My doctor diagnosed me with “lateral epicondylitis”. What exactly is this?
Lateral epicondylitis or “tennis elbow” is an inflammation of the origin that attaches muscle to bone in the elbow. Inflammation is a combination of excessive heat and fluid. Tennis elbow is the result of overuse that can occur in activities from as vigorous as tennis to activities as seemingly harmless as keyboard typing or using a mouse.
My doctor instructed me to perform ice and friction massage on my elbow. What does this accomplish?
Ice and friction massage are used to decrease inflammation and promote healing of inflamed tendons. Ice constricts surface blood vessels, whereas friction massage dilates these same vessels. Alternating these two treatments stimulates circulation in the injured area, theoretically improving the removal of waste products and introducing nutrient and oxygen rich blood, which will both catalyze the healing process.
What is the best way to do ice and friction massage?
For effective ice treatments, freeze water in paper cups or frozen juice cans. Rub the ice in a circular motion over the sore area. The initial cold feeling will be replaced by a burning sensation followed by achiness and finally numbness. After the area is numb, begin the friction massage. Using the pad of your thumb or index finger and rubbing the sore area in linear. Start with relatively light pressure and gradually increase that pressure until sensation returns to the affected area. Alternate the ice and friction massage for about 15-20 minutes always ending with ice. This whole process should be repeated 2-3 times a day.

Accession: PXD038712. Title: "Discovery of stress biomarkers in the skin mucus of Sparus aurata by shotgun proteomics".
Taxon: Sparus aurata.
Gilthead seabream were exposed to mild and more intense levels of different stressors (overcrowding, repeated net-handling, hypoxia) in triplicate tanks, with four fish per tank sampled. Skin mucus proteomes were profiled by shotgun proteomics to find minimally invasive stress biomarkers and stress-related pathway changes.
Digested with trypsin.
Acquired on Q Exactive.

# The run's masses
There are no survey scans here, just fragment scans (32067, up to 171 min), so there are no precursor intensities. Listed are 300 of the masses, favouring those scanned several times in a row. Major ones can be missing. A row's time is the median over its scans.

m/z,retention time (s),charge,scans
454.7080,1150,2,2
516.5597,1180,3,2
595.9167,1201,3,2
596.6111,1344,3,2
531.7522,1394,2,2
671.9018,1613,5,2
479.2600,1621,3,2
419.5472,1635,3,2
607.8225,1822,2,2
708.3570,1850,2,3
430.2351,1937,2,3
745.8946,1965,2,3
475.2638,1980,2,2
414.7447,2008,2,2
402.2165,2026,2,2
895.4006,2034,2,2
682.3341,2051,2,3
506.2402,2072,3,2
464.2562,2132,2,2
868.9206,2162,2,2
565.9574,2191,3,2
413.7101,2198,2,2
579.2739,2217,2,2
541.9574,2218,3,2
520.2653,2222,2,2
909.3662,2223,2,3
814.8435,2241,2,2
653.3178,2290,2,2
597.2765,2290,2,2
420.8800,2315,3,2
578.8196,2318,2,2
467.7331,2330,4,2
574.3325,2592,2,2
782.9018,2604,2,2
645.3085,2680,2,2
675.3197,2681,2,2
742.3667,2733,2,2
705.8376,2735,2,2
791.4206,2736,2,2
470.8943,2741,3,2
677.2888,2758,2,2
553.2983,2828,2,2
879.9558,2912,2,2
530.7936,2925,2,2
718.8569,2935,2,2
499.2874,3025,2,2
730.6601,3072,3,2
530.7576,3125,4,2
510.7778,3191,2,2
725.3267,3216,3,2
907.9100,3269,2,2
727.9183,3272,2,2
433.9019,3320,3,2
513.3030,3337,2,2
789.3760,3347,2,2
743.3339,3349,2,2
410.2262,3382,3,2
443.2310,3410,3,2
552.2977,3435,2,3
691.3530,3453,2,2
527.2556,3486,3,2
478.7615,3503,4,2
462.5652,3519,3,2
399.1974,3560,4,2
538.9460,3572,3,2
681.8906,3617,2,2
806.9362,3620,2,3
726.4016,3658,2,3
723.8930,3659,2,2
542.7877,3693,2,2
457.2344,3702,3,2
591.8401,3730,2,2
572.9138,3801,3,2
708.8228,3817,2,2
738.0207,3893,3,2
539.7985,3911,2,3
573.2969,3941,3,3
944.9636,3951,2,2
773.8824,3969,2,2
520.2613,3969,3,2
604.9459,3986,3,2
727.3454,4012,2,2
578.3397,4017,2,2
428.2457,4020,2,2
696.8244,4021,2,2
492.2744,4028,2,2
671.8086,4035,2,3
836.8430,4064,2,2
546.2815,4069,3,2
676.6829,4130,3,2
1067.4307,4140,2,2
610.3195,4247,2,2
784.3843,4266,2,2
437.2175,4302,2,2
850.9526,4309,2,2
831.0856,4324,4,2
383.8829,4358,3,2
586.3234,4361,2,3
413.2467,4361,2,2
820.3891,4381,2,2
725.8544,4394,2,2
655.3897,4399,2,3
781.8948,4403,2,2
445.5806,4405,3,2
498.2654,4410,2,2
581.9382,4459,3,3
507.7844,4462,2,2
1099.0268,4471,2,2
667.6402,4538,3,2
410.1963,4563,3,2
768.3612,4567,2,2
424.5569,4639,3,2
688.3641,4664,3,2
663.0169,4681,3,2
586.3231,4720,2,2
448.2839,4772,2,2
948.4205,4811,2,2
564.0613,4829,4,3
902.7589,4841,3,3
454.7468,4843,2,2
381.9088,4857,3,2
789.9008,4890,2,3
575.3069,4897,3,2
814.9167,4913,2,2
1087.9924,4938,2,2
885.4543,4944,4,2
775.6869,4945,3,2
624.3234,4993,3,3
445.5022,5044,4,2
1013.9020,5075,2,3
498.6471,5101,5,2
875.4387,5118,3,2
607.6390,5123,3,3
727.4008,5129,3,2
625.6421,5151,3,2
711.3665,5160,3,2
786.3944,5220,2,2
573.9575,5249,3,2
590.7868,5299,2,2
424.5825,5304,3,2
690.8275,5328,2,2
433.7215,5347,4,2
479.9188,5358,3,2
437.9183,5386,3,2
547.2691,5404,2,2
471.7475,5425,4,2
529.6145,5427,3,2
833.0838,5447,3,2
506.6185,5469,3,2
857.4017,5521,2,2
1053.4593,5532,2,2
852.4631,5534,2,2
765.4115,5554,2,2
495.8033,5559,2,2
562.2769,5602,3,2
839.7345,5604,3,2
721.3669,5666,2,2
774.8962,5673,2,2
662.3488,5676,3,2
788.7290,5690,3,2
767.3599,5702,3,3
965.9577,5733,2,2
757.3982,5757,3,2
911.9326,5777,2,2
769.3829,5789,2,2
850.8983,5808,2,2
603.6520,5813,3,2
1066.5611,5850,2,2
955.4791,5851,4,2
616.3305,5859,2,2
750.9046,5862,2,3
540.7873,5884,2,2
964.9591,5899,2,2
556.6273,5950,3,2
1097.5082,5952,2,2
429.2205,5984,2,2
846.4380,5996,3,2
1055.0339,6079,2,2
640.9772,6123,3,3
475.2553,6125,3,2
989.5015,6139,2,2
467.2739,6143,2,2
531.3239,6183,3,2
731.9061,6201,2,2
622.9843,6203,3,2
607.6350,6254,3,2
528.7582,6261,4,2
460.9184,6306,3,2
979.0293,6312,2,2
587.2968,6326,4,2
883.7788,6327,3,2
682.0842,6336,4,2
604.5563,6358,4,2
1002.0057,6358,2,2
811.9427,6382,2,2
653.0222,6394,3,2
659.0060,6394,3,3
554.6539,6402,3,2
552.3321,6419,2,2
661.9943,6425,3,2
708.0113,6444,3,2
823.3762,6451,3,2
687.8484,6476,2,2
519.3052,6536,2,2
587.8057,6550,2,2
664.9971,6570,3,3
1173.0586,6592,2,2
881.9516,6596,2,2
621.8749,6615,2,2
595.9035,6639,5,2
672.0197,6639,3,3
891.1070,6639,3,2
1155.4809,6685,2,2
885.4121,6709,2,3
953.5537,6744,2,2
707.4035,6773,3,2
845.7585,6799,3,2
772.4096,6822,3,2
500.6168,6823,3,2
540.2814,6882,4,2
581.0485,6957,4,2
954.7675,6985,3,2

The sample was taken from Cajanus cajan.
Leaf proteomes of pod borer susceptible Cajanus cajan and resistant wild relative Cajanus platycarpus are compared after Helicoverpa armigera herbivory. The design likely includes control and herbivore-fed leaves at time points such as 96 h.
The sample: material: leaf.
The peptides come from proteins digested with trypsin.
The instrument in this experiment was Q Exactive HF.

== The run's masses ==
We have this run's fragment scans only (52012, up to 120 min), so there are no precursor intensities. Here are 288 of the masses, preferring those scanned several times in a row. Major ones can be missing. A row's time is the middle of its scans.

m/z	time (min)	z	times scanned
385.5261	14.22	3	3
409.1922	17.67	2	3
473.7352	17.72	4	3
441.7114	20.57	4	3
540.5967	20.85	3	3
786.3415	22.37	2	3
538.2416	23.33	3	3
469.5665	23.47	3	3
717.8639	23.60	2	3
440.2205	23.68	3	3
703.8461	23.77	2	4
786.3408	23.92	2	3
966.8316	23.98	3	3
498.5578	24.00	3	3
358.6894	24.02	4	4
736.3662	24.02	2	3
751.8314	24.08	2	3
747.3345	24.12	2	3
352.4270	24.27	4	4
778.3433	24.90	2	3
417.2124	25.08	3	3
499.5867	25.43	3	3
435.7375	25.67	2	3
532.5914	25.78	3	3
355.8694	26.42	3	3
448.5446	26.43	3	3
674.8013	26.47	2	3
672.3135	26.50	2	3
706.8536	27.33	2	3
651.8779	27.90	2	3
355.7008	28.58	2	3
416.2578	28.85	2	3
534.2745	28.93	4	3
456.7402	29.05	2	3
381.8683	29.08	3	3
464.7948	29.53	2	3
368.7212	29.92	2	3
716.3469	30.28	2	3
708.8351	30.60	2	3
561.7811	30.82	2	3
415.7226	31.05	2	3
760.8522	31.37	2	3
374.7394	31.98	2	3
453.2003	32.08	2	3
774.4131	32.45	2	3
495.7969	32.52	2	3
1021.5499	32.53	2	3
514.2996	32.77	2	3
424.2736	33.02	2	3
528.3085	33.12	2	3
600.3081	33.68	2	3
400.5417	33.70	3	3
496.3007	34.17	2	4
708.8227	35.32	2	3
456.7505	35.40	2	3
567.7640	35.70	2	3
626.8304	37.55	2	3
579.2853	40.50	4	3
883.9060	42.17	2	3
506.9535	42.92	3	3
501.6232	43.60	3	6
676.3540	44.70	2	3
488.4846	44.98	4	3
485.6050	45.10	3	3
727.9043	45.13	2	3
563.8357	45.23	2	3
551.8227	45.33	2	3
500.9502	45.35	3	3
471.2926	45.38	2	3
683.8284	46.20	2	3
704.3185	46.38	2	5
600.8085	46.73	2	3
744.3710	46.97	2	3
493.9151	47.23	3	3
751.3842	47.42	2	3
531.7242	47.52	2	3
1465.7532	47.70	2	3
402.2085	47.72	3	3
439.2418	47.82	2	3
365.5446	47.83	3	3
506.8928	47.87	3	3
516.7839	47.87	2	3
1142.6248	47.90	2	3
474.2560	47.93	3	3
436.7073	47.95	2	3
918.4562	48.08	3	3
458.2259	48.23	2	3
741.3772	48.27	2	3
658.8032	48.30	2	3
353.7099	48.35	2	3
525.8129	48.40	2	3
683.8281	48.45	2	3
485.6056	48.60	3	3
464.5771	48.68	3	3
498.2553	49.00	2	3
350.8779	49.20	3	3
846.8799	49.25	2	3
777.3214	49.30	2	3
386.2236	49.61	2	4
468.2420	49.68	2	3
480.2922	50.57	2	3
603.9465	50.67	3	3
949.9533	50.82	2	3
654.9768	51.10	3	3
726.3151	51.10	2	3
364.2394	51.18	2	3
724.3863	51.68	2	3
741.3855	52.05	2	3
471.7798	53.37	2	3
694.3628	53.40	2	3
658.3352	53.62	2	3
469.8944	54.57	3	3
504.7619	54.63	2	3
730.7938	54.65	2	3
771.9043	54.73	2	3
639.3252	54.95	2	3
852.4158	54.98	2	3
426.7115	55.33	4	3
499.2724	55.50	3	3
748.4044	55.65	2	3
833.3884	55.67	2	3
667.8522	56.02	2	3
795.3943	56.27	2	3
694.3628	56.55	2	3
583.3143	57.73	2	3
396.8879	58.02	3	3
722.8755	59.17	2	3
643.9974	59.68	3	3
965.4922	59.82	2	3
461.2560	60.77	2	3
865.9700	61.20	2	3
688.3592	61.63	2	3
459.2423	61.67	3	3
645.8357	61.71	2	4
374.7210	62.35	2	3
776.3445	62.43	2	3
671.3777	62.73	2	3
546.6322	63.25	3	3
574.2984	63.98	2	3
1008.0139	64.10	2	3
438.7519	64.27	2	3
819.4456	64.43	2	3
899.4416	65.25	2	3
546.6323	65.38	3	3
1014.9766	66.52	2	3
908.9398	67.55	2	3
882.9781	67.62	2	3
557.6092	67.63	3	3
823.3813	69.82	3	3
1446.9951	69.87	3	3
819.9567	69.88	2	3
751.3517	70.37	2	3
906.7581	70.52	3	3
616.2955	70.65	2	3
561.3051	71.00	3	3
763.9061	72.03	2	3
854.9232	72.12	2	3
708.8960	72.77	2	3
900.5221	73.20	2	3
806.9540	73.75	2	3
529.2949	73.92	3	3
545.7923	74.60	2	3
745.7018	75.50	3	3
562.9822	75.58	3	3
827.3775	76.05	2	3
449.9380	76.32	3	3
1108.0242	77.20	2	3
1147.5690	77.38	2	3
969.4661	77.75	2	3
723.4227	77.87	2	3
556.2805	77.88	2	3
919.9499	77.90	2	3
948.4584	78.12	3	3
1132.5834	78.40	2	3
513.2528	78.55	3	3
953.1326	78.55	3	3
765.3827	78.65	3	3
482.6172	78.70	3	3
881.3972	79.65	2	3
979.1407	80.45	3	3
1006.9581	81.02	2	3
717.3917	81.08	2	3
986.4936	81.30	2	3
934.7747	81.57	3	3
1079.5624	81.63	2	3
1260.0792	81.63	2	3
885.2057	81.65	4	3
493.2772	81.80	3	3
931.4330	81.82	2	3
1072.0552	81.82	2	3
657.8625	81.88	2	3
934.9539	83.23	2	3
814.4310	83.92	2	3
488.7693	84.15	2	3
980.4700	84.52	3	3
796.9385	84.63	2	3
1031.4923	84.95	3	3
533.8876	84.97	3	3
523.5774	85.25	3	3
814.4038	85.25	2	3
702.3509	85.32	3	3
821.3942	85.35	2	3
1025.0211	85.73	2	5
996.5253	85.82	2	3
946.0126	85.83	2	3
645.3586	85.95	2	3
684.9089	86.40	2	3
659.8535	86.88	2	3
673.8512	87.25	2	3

When can I begin exercising my arm?
Start exercises when you have been pain free for at least a week. Do your exercises daily and apply ice for 20 minutes following each session. As far as specific exercises are concerned, wrist curls and reverse wrist curls can be performed with can goods, weights, or even surgical tubing obtained from your doctor or pharmacist. Perform 2 sets of 20-30 repetitions. Gripping exercises with the use of a tennis ball or putty can be added but these exercises should be limited to 20-30 repetitions total.
Are there any stretches I can do?
Stretches are probably even more important to do than the above described exercises. To begin, hold your hand back with your arm fully extended and keep it in this position for 4-6 seconds. Repeat this 4-6 times. Next, hold your hand down with your arm fully extended for 4-6 seconds and, again, repeat this 4-6 times.
How long does it take for tennis elbow to heal?
It can take as long as 6 weeks for tennis elbow to heal depending on several factors including the severity of the case and patient compliance to doctor’s orders. Ice, massage, non-steroidal anti-inflammatory, and injections usually speed up the healing process. Although “tennis elbow” is the most common and well-known symptomatic condition of the elbow, there are numerous other elbow conditions that can be successfully diagnosed and treated. Among these conditions are athletic injuries, arthritis, nerve problems of the upper extremity, stiff or painful elbows, and traumatic injuries.
For more information on the Elbow:
- Biceps Tendinitis
- Osteoarthritis of the Elbow
- Broken Arm
- Radial Head Fractures
- Dislocated Elbow
- Rupture of the Biceps Tendon at the Elbow
- Elbow (Olecranon) Bursitis
- Tennis Elbow (Lateral Epicondylitis)
- Elbow Fractures in Children
- Throwing Injuries in the Elbow
- Forearm Fractures in Children
- Ulnar Nerve Entrapment
- Olecranon (Elbow) Fractures